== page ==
Jumping over the lazy dog

or, taking the bull by the horns.

Summer readin’, had me a blaaaast…

Only a few more hours before my summer ‘vacation’ officially comes to an end, so I thought I’d let you know a bit more about what has occupied my free time these last six weeks: books. Between recommendations from friends and my compulsive Amazon-browsing (check out my wish-list!), I managed to consume the following in record time:

  1. Kitchen Confidential: Adventures in the Culinary Underbelly by Anthony Bourdain. I’d been meaning to read this book since chancing upon an excerpt as part of the required reading for my ‘Happiness’ course senior year; I even bought it for a friend (Ms.Insulin) before I read it, knowing it would be a fantastic read – and it didn’t disappoint. Bourdain’s written voice sounds loud in this text: reading the book is like holding his hand while he spins you around his chaotic world, all the while whispering disgusting truths about the dirt under the not-so-metaphorical kitchen sink.
  2. Why Buildings Stand Up: The Strength of Architecture by Mario Salvadori. I picked up this book on a whim, while browsing the library shelves. While the author does editorialize a bit too much, going on about the importance of the ‘Architect’ and ‘Engineer’, it was a worthwhile read, if only to introduce me to some principles of building I’m sure to encounter in this year’s Structures class. It makes understanding loads relatively easy…though I might suggest revising his shear diagrams and perhaps updating the text to incorporate newer structural ‘marvels,’ like the Burj Dubai.
  3. The Happiness Project: Or, Why I Spent a Year Trying to Sing in the Morning, Clean My Closets, Fight Right,  Read Aristotle and Generally Have More Fun by Gretchen Rubin. Without a doubt my favorite read of the summer, and not only because I saw myself in the author’s shoes, albeit a few years younger and without a law degree (though my parents might suggest that my propensity to argue ought to’ve led to the former instead of the architectural studies that await me). As we drove up to New Haven, Rubin reminded me of the things I’d learned in Paris – to lighten up, to read what I want (be it kidlit or books on medical anomalies), to take a chance on doing something new (bikram yoga?), among other things. I’m going to buy this book and keep it on my shelf, for those times when studio gets between me and life, and Ms.Insulin isn’t there to set me straight.
  4. Unclutter Your Life in One Week by Erin Rooney Doland. A quick read, if you go straight through, and a good guide, if you take your time to apply the principles Doland proposes. I didn’t have a desk to unclutter, but her tips on keeping travel-sized shampoos for guests and having groceries delivered are jotted down in my iPhone.
  5. Committed: A Skeptic Makes Peace with Marriage by Elizabeth Gilbert. Recommended by Poohbear, I was a bit skeptical of this read because I’m no where close to being married, and a bit wary of my friends who have, and certainly did not want convincing otherwise. I was happily surprised. If you disregard the cheesy ending, the book is an interesting sociological/anthropological survey of marriage in Eastern and Western cultures. My most interesting take-away: why do we, in the Western world, place such a burden on our significant others, by first giving them that title, and then expecting them to be not only our best friend, but our perfect lover, business partner and child-rearing teammate, when the East acknowledges that it takes a village to not only raise a child, but sustain a union?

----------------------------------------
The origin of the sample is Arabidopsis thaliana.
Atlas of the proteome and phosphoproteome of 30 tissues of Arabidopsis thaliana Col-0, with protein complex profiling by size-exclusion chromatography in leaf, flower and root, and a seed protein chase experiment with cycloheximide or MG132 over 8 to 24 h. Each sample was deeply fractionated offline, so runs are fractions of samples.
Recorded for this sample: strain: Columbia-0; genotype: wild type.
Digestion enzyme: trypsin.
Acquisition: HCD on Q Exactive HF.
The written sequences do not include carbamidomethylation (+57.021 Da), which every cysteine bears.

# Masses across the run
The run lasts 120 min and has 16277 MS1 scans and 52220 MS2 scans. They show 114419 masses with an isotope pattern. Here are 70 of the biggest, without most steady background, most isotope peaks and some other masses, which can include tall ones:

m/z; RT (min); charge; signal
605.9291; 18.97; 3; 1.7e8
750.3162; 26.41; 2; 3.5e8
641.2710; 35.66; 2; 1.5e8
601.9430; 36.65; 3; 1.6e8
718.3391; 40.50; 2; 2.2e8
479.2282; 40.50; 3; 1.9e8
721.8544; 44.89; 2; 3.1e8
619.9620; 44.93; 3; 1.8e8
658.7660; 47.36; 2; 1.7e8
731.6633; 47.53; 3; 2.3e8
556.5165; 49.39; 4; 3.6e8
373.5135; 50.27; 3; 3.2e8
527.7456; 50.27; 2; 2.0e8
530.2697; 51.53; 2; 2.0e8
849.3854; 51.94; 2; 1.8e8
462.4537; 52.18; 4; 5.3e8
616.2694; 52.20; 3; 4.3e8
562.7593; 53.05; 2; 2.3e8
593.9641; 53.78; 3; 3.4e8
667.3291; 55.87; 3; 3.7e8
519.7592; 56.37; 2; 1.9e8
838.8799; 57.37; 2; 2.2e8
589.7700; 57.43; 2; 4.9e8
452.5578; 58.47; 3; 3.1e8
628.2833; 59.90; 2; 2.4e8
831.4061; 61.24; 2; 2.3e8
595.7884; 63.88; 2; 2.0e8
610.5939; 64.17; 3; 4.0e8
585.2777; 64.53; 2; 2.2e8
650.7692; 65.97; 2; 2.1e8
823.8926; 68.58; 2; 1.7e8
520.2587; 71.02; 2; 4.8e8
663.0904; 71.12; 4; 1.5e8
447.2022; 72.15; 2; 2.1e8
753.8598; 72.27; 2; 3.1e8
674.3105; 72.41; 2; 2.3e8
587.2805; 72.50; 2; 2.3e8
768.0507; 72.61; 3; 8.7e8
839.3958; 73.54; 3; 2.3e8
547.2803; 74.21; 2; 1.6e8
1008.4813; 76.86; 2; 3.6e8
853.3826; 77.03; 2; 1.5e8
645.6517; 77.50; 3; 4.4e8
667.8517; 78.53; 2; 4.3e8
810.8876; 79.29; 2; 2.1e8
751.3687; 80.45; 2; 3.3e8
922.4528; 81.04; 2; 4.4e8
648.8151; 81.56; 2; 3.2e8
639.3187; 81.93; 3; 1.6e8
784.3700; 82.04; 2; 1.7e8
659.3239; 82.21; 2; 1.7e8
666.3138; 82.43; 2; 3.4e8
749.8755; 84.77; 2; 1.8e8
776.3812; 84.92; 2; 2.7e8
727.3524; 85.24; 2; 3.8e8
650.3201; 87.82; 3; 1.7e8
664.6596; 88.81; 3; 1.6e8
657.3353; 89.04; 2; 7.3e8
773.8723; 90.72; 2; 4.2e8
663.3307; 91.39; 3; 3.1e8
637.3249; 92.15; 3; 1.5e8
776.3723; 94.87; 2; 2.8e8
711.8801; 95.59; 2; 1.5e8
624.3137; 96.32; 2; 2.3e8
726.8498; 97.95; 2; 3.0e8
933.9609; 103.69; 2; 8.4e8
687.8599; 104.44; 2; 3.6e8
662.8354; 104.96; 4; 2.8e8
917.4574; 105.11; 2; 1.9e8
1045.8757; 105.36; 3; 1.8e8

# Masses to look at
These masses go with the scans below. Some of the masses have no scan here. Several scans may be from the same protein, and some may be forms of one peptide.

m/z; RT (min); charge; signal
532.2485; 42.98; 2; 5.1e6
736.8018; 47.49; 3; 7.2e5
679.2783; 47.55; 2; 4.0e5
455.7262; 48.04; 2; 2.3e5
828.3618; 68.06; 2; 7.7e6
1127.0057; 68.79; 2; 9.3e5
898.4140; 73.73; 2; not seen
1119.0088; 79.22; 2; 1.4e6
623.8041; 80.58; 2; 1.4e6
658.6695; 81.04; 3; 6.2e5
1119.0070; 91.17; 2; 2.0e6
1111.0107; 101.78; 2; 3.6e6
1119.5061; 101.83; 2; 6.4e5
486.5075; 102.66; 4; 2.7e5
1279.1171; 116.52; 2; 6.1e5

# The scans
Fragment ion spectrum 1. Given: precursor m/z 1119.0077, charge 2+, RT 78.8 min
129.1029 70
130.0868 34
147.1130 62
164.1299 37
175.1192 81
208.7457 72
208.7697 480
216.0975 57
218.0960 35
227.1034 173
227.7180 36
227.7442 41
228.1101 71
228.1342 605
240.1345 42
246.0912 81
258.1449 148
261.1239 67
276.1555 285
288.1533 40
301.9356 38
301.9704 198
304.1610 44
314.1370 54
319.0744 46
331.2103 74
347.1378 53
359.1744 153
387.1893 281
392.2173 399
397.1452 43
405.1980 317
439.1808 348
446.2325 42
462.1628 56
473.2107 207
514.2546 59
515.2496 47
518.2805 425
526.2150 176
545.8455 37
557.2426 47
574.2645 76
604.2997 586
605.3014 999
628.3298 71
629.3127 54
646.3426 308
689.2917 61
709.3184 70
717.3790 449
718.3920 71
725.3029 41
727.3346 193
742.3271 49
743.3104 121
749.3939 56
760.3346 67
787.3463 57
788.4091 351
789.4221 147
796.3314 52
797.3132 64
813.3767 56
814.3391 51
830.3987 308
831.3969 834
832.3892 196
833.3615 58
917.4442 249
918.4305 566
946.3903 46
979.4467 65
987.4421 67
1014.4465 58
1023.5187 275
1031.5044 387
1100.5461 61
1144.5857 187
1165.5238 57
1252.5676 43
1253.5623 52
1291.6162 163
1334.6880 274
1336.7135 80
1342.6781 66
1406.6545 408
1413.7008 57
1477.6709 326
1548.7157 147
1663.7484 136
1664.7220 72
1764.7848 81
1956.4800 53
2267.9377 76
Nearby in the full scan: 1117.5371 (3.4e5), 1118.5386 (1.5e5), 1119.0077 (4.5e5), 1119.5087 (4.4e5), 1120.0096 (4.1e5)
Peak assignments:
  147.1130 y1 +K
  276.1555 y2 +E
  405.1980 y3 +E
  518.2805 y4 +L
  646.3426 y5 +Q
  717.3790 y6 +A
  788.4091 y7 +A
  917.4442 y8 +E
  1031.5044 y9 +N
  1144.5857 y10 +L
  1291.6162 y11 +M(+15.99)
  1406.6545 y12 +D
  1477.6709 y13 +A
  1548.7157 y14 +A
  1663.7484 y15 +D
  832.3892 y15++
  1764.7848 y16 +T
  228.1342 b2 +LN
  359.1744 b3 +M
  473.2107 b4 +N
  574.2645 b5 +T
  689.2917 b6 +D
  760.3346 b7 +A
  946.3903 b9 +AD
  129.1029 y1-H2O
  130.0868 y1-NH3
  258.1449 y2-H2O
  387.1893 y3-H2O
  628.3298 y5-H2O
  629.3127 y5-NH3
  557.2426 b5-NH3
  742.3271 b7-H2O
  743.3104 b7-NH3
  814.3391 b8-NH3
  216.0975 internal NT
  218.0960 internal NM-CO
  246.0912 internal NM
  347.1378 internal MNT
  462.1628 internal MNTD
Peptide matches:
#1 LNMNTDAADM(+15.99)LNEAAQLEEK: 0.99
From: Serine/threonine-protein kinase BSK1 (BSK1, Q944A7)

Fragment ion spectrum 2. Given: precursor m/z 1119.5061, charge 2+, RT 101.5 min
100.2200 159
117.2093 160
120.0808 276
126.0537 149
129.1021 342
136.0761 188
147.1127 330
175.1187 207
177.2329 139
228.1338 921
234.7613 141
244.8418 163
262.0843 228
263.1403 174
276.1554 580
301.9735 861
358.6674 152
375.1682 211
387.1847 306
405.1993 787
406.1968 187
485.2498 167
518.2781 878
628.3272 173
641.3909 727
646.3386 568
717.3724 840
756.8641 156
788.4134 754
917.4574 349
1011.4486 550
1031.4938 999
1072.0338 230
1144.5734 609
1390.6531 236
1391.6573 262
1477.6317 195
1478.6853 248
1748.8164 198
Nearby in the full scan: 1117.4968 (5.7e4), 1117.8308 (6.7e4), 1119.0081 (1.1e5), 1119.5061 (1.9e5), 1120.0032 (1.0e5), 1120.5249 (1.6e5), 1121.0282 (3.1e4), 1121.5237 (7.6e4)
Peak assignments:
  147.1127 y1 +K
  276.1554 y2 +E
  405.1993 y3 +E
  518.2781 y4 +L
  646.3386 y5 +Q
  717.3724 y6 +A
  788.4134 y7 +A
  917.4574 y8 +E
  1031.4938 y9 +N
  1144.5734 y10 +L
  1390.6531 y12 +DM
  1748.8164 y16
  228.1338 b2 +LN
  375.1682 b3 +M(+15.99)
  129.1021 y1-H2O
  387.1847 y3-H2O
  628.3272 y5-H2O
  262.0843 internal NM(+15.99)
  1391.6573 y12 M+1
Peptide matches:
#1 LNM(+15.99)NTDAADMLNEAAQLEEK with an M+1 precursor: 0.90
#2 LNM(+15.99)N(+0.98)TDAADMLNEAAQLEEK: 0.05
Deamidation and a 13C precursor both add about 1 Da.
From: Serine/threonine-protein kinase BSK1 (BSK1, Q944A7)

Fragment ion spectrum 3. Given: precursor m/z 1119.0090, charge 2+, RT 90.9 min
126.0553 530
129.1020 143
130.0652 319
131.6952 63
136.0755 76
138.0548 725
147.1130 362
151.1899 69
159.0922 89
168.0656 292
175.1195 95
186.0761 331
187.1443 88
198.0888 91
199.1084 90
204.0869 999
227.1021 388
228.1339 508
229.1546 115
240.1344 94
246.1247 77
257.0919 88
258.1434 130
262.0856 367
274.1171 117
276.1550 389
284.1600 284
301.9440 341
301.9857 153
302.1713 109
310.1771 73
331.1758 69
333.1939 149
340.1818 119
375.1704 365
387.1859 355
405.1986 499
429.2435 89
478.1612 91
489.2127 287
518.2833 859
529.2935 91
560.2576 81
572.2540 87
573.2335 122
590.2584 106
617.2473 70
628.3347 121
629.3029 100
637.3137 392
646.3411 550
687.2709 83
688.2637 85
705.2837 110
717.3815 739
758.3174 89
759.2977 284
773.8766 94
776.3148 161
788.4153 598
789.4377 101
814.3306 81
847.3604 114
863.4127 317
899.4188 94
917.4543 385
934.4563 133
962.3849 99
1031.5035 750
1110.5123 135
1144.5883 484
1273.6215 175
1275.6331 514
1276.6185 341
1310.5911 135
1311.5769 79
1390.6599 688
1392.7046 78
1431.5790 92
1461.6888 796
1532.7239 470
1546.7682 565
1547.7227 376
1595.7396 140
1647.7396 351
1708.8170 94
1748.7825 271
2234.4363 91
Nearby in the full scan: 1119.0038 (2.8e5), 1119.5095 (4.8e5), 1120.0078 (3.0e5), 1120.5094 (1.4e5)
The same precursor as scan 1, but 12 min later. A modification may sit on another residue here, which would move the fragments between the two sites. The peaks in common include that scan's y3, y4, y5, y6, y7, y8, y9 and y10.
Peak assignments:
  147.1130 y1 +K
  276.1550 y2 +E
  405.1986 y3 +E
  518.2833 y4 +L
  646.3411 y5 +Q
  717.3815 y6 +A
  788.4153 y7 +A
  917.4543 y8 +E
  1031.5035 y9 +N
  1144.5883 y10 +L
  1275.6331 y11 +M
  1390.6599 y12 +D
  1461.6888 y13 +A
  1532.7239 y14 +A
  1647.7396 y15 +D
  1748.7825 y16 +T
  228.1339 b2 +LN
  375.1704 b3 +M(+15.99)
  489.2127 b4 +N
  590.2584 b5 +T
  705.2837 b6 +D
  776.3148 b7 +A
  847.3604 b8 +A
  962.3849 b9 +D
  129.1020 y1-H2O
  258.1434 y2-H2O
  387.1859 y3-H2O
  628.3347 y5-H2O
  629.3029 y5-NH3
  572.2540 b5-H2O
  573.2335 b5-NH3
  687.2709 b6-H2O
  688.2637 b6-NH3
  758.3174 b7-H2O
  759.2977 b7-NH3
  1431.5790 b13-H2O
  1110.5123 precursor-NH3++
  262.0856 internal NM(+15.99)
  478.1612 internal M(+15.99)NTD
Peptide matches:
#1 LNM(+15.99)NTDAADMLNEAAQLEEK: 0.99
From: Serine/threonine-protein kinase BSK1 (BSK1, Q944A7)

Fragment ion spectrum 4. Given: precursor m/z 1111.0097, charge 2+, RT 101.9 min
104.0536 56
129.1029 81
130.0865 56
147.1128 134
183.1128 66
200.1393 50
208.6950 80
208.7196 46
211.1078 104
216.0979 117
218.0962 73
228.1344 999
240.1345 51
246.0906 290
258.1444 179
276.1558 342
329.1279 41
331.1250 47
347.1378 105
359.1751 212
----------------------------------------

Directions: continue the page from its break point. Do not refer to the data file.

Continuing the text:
6. The Global Soul: Jet Lag, Shopping Malls, and the Search for Home by Pico Iyer. I will admit it now: I did not finish this book. Gretchen Rubin tells me I will be okay. I tried, I really did, but after a while, Iyer’s excessive descriptions of chaos and the alienating feeling of being country-less, well, alienated me as a reader. As a literary proposition, the book’s writing style matches the author’s intent: to convey the disorder that results in a too-global community, the loss of identity in the vagrant soul comes through every brand-laden shopping experience and self-defining national experiment. So, a success?
  7. The Name of the Wind by Patrick Rothfuss. I read this tome in one day, Scout’s honor. I did nothing else that day, but I finished it all in one go. Set in a universe somewhere between Tolkein and Rowling, the story is compelling in spite of its first-person narrative (something I’ve never been fond of), and I’m looking forward to hearing what happens next in this series. Gripes? A first novel, sure, but Rothfuss tries a bit too hard to create a unique universe. His invented language and sometimes over-capitalization (referring to the local university as the  University reads like a fan-fiction writer’s habit) took away from the archetypal story of a young boy who overcomes personal tragedy to harness his God-given talents.
  8. The Mother Tongue by Bill Bryson. I’m right-smack-dab in the middle of this one, and Bryson is as good as ever. I probably look like a fool, because I can’t help but whisper this book to myself, checking Bryson’s citations of differences in Northern and Southern pronunciation for myself. At this point, I can’t say what kind of American accent I have, only that I certainly have an American accent.

With the exception of The Mother Tongue, which I purchased because it was on sale for only $7 (an unbelievable price for a hardback book), the rest of these literary adventures would not have been possible without the generosity of my local library – nothing like reading to your heart’s content without a paying a penny for that pleasure! Unless you’re me, and want to hold on to the books for far longer than the library intended…oops.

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